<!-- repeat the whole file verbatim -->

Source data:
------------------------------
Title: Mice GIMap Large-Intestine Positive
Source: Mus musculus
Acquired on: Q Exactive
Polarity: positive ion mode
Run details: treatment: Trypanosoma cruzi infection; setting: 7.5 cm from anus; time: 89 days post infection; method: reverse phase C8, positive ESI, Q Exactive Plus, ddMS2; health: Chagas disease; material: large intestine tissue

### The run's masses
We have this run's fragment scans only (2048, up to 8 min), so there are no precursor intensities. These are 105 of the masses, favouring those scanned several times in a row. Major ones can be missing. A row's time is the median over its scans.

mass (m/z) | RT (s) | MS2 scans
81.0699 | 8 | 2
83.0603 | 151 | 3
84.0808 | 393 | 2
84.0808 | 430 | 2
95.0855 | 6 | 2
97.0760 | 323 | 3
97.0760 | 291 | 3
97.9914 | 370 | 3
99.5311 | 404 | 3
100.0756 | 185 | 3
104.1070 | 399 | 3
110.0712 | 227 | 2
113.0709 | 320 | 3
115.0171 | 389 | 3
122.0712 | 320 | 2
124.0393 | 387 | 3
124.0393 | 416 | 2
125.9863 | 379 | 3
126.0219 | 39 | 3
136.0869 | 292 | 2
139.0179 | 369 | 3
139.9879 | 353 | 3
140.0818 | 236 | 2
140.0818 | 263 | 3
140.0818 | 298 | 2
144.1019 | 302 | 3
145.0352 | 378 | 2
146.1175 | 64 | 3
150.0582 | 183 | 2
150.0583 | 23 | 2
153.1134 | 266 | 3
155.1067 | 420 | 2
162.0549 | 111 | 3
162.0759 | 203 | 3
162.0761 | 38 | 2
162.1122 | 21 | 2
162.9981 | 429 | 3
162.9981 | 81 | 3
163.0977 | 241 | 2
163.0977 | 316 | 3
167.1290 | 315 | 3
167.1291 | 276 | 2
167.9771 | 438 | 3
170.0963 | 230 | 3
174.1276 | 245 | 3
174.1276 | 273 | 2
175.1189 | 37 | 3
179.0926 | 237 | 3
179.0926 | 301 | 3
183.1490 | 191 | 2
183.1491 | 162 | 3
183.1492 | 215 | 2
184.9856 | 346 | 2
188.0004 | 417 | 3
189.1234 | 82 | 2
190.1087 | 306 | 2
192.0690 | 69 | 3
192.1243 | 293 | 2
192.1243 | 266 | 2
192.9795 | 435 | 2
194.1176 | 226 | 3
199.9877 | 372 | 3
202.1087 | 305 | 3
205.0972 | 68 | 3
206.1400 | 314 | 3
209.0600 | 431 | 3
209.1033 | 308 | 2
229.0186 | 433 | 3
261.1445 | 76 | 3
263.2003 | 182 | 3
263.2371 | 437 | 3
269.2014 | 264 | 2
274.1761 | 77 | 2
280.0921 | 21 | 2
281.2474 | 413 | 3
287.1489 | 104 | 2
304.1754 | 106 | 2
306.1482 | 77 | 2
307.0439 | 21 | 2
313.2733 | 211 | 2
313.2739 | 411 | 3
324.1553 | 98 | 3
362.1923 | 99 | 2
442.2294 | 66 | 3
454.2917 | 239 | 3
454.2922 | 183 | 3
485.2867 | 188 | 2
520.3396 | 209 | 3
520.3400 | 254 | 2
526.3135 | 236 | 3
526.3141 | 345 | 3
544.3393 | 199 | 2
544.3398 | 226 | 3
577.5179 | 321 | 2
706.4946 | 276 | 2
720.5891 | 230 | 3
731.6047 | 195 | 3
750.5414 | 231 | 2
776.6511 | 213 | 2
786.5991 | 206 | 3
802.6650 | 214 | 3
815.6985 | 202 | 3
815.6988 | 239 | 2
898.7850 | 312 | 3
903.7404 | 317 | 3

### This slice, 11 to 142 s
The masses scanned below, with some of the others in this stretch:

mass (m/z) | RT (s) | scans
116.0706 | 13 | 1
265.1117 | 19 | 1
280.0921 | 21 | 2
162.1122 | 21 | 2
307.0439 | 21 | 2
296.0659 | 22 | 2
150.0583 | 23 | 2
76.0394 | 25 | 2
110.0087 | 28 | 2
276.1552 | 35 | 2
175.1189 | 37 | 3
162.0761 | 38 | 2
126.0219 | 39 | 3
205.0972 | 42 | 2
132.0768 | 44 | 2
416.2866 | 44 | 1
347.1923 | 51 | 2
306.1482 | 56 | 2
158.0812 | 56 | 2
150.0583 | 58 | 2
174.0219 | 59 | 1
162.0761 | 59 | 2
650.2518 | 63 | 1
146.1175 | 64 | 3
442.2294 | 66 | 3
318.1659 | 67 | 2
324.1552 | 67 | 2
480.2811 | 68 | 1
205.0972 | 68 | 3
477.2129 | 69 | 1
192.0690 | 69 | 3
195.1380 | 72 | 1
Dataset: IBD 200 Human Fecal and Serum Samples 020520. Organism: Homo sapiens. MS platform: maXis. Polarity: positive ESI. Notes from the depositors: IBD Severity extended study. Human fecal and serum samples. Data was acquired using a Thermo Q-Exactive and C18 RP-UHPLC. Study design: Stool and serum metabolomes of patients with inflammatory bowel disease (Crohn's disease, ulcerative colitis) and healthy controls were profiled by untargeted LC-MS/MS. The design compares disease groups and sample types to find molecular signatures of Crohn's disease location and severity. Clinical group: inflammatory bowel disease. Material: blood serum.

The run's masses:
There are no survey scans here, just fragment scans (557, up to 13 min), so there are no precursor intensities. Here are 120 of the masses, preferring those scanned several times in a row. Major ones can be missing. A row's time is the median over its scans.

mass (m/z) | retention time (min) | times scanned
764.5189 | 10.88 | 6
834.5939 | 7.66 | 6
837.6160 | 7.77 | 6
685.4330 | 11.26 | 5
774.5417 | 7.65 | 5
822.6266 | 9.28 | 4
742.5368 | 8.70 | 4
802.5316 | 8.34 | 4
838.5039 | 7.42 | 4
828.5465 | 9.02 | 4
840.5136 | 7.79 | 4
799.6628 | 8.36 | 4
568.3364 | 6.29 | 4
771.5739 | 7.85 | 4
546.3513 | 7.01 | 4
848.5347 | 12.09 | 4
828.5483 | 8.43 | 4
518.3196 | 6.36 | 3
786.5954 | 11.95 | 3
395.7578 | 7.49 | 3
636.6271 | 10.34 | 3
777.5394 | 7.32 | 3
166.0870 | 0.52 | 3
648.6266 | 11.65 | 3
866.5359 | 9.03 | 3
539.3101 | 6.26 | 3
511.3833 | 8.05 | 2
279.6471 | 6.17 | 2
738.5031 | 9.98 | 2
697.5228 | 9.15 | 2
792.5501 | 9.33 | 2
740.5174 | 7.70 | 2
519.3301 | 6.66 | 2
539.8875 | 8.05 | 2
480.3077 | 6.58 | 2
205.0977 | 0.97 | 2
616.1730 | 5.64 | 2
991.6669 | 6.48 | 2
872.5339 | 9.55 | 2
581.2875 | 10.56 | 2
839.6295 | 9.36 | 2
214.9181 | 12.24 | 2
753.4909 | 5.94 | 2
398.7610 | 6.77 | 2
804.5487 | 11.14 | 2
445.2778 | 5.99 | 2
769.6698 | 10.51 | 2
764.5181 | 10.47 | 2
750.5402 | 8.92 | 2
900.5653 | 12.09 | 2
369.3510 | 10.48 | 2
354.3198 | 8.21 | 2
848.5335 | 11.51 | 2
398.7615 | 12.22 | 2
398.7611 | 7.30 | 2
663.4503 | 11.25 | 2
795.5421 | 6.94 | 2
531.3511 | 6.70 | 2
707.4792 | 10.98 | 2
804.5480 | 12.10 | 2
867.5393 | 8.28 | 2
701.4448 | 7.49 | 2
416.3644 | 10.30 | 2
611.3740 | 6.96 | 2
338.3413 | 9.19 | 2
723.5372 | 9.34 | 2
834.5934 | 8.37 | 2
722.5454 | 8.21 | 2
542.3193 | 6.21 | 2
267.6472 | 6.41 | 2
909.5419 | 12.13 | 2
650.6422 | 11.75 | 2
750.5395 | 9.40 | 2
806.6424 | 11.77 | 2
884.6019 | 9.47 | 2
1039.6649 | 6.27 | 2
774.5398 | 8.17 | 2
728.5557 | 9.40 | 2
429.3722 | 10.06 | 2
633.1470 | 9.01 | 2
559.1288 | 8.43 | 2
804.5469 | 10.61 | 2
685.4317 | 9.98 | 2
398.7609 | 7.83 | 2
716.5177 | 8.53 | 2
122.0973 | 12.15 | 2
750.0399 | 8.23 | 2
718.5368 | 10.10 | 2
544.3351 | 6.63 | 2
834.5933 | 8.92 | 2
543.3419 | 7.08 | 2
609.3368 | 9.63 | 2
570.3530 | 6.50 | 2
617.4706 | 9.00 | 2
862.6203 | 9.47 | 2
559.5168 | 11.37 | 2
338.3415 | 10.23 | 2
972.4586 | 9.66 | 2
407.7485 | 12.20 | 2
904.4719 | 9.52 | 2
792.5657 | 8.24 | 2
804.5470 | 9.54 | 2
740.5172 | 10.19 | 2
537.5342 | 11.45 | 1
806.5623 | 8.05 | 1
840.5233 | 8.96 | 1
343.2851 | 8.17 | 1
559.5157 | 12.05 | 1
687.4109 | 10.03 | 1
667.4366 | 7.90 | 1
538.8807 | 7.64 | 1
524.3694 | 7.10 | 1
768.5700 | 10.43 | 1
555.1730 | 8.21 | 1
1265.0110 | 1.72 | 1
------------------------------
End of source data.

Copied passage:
Title: Mice GIMap Large-Intestine Positive
Source: Mus musculus
Acquired on: Q Exactive
Polarity: positive ion mode
Run details: treatment: Trypanosoma cruzi infection; setting: 7.5 cm from anus; time: 89 days post infection; method: reverse phase C8, positive ESI, Q Exactive Plus, ddMS2; health: Chagas disease; material: large intestine tissue

### The run's masses
We have this run's fragment scans only (2048, up to 8 min), so there are no precursor intensities. These are 105 of the masses, favouring those scanned several times in a row. Major ones can be missing. A row's time is the median over its scans.

mass (m/z) | RT (s) | MS2 scans
81.0699 | 8 | 2
83.0603 | 151 | 3
84.0808 | 393 | 2
84.0808 | 430 | 2
95.0855 | 6 | 2
97.0760 | 323 | 3
97.0760 | 291 | 3
97.9914 | 370 | 3
99.5311 | 404 | 3
100.0756 | 185 | 3
104.1070 | 399 | 3
110.0712 | 227 | 2
113.0709 | 320 | 3
115.0171 | 389 | 3
122.0712 | 320 | 2
124.0393 | 387 | 3
124.0393 | 416 | 2
125.9863 | 379 | 3
126.0219 | 39 | 3
136.0869 | 292 | 2
139.0179 | 369 | 3
139.9879 | 353 | 3
140.0818 | 236 | 2
140.0818 | 263 | 3
140.0818 | 298 | 2
144.1019 | 302 | 3
145.0352 | 378 | 2
146.1175 | 64 | 3
150.0582 | 183 | 2
150.0583 | 23 | 2
153.1134 | 266 | 3
155.1067 | 420 | 2
162.0549 | 111 | 3
162.0759 | 203 | 3
162.0761 | 38 | 2
162.1122 | 21 | 2
162.9981 | 429 | 3
162.9981 | 81 | 3
163.0977 | 241 | 2
163.0977 | 316 | 3
167.1290 | 315 | 3
167.1291 | 276 | 2
167.9771 | 438 | 3
170.0963 | 230 | 3
174.1276 | 245 | 3
174.1276 | 273 | 2
175.1189 | 37 | 3
179.0926 | 237 | 3
179.0926 | 301 | 3
183.1490 | 191 | 2
183.1491 | 162 | 3
183.1492 | 215 | 2
184.9856 | 346 | 2
188.0004 | 417 | 3
189.1234 | 82 | 2
190.1087 | 306 | 2
192.0690 | 69 | 3
192.1243 | 293 | 2
192.1243 | 266 | 2
192.9795 | 435 | 2
194.1176 | 226 | 3
199.9877 | 372 | 3
202.1087 | 305 | 3
205.0972 | 68 | 3
206.1400 | 314 | 3
209.0600 | 431 | 3
209.1033 | 308 | 2
229.0186 | 433 | 3
261.1445 | 76 | 3
263.2003 | 182 | 3
263.2371 | 437 | 3
269.2014 | 264 | 2
274.1761 | 77 | 2
280.0921 | 21 | 2
281.2474 | 413 | 3
287.1489 | 104 | 2
304.1754 | 106 | 2
306.1482 | 77 | 2
307.0439 | 21 | 2
313.2733 | 211 | 2
313.2739 | 411 | 3
324.1553 | 98 | 3
362.1923 | 99 | 2
442.2294 | 66 | 3
454.2917 | 239 | 3
454.2922 | 183 | 3
485.2867 | 188 | 2
520.3396 | 209 | 3
520.3400 | 254 | 2
526.3135 | 236 | 3
526.3141 | 345 | 3
544.3393 | 199 | 2
544.3398 | 226 | 3
577.5179 | 321 | 2
706.4946 | 276 | 2
720.5891 | 230 | 3
731.6047 | 195 | 3
750.5414 | 231 | 2
776.6511 | 213 | 2
786.5991 | 206 | 3
802.6650 | 214 | 3
815.6985 | 202 | 3
815.6988 | 239 | 2
898.7850 | 312 | 3
903.7404 | 317 | 3

### This slice, 11 to 142 s
The masses scanned below, with some of the others in this stretch:

mass (m/z) | RT (s) | scans
116.0706 | 13 | 1
265.1117 | 19 | 1
280.0921 | 21 | 2
162.1122 | 21 | 2
307.0439 | 21 | 2
296.0659 | 22 | 2
150.0583 | 23 | 2
76.0394 | 25 | 2
110.0087 | 28 | 2
276.1552 | 35 | 2
175.1189 | 37 | 3
162.0761 | 38 | 2
126.0219 | 39 | 3
205.0972 | 42 | 2
132.0768 | 44 | 2
416.2866 | 44 | 1
347.1923 | 51 | 2
306.1482 | 56 | 2
158.0812 | 56 | 2
150.0583 | 58 | 2
174.0219 | 59 | 1
162.0761 | 59 | 2
650.2518 | 63 | 1
146.1175 | 64 | 3
442.2294 | 66 | 3
318.1659 | 67 | 2
324.1552 | 67 | 2
480.2811 | 68 | 1
205.0972 | 68 | 3
477.2129 | 69 | 1
192.0690 | 69 | 3
195.1380 | 72 | 1
Dataset: IBD 200 Human Fecal and Serum Samples 020520. Organism: Homo sapiens. MS platform: maXis. Polarity: positive ESI. Notes from the depositors: IBD Severity extended study. Human fecal and serum samples. Data was acquired using a Thermo Q-Exactive and C18 RP-UHPLC. Study design: Stool and serum metabolomes of patients with inflammatory bowel disease (Crohn's disease, ulcerative colitis) and healthy controls were profiled by untargeted LC-MS/MS. The design compares disease groups and sample types to find molecular signatures of Crohn's disease location and severity. Clinical group: inflammatory bowel disease. Material: blood serum.

The run's masses:
There are no survey scans here, just fragment scans (557, up to 13 min), so there are no precursor intensities. Here are 120 of the masses, preferring those scanned several times in a row. Major ones can be missing. A row's time is the median over its scans.

mass (m/z) | retention time (min) | times scanned
764.5189 | 10.88 | 6
834.5939 | 7.66 | 6
837.6160 | 7.77 | 6
685.4330 | 11.26 | 5
774.5417 | 7.65 | 5
822.6266 | 9.28 | 4
742.5368 | 8.70 | 4
802.5316 | 8.34 | 4
838.5039 | 7.42 | 4
828.5465 | 9.02 | 4
840.5136 | 7.79 | 4
799.6628 | 8.36 | 4
568.3364 | 6.29 | 4
771.5739 | 7.85 | 4
546.3513 | 7.01 | 4
848.5347 | 12.09 | 4
828.5483 | 8.43 | 4
518.3196 | 6.36 | 3
786.5954 | 11.95 | 3
395.7578 | 7.49 | 3
636.6271 | 10.34 | 3
777.5394 | 7.32 | 3
166.0870 | 0.52 | 3
648.6266 | 11.65 | 3
866.5359 | 9.03 | 3
539.3101 | 6.26 | 3
511.3833 | 8.05 | 2
279.6471 | 6.17 | 2
738.5031 | 9.98 | 2
697.5228 | 9.15 | 2
792.5501 | 9.33 | 2
740.5174 | 7.70 | 2
519.3301 | 6.66 | 2
539.8875 | 8.05 | 2
480.3077 | 6.58 | 2
205.0977 | 0.97 | 2
616.1730 | 5.64 | 2
991.6669 | 6.48 | 2
872.5339 | 9.55 | 2
581.2875 | 10.56 | 2
839.6295 | 9.36 | 2
214.9181 | 12.24 | 2
753.4909 | 5.94 | 2
398.7610 | 6.77 | 2
804.5487 | 11.14 | 2
445.2778 | 5.99 | 2
769.6698 | 10.51 | 2
764.5181 | 10.47 | 2
750.5402 | 8.92 | 2
900.5653 | 12.09 | 2
369.3510 | 10.48 | 2
354.3198 | 8.21 | 2
848.5335 | 11.51 | 2
398.7615 | 12.22 | 2
398.7611 | 7.30 | 2
663.4503 | 11.25 | 2
795.5421 | 6.94 | 2
531.3511 | 6.70 | 2
707.4792 | 10.98 | 2
804.5480 | 12.10 | 2
867.5393 | 8.28 | 2
701.4448 | 7.49 | 2
416.3644 | 10.30 | 2
611.3740 | 6.96 | 2
338.3413 | 9.19 | 2
723.5372 | 9.34 | 2
834.5934 | 8.37 | 2
722.5454 | 8.21 | 2
542.3193 | 6.21 | 2
267.6472 | 6.41 | 2
909.5419 | 12.13 | 2
650.6422 | 11.75 | 2
750.5395 | 9.40 | 2
806.6424 | 11.77 | 2
884.6019 | 9.47 | 2
1039.6649 | 6.27 | 2
774.5398 | 8.17 | 2
728.5557 | 9.40 | 2
429.3722 | 10.06 | 2
633.1470 | 9.01 | 2
559.1288 | 8.43 | 2
804.5469 | 10.61 | 2
685.4317 | 9.98 | 2
398.7609 | 7.83 | 2
716.5177 | 8.53 | 2
122.0973 | 12.15 | 2
750.0399 | 8.23 | 2
718.5368 | 10.10 | 2
544.3351 | 6.63 | 2
834.5933 | 8.92 | 2
543.3419 | 7.08 | 2
609.3368 | 9.63 | 2
570.3530 | 6.50 | 2
617.4706 | 9.00 | 2
862.6203 | 9.47 | 2
559.5168 | 11.37 | 2
338.3415 | 10.23 | 2
972.4586 | 9.66 | 2
407.7485 | 12.20 | 2
904.4719 | 9.52 | 2
792.5657 | 8.24 | 2
804.5470 | 9.54 | 2
740.5172 | 10.19 | 2
537.5342 | 11.45 | 1
806.5623 | 8.05 | 1
840.5233 | 8.96 | 1
343.2851 | 8.17 | 1
559.5157 | 12.05 | 1
687.4109 | 10.03 | 1
667.4366 | 7.90 | 1
538.8807 | 7.64 | 1
524.3694 | 7.10 | 1
768.5700 | 10.43 | 1
555.1730 | 8.21 | 1
1265.0110 | 1.72 | 1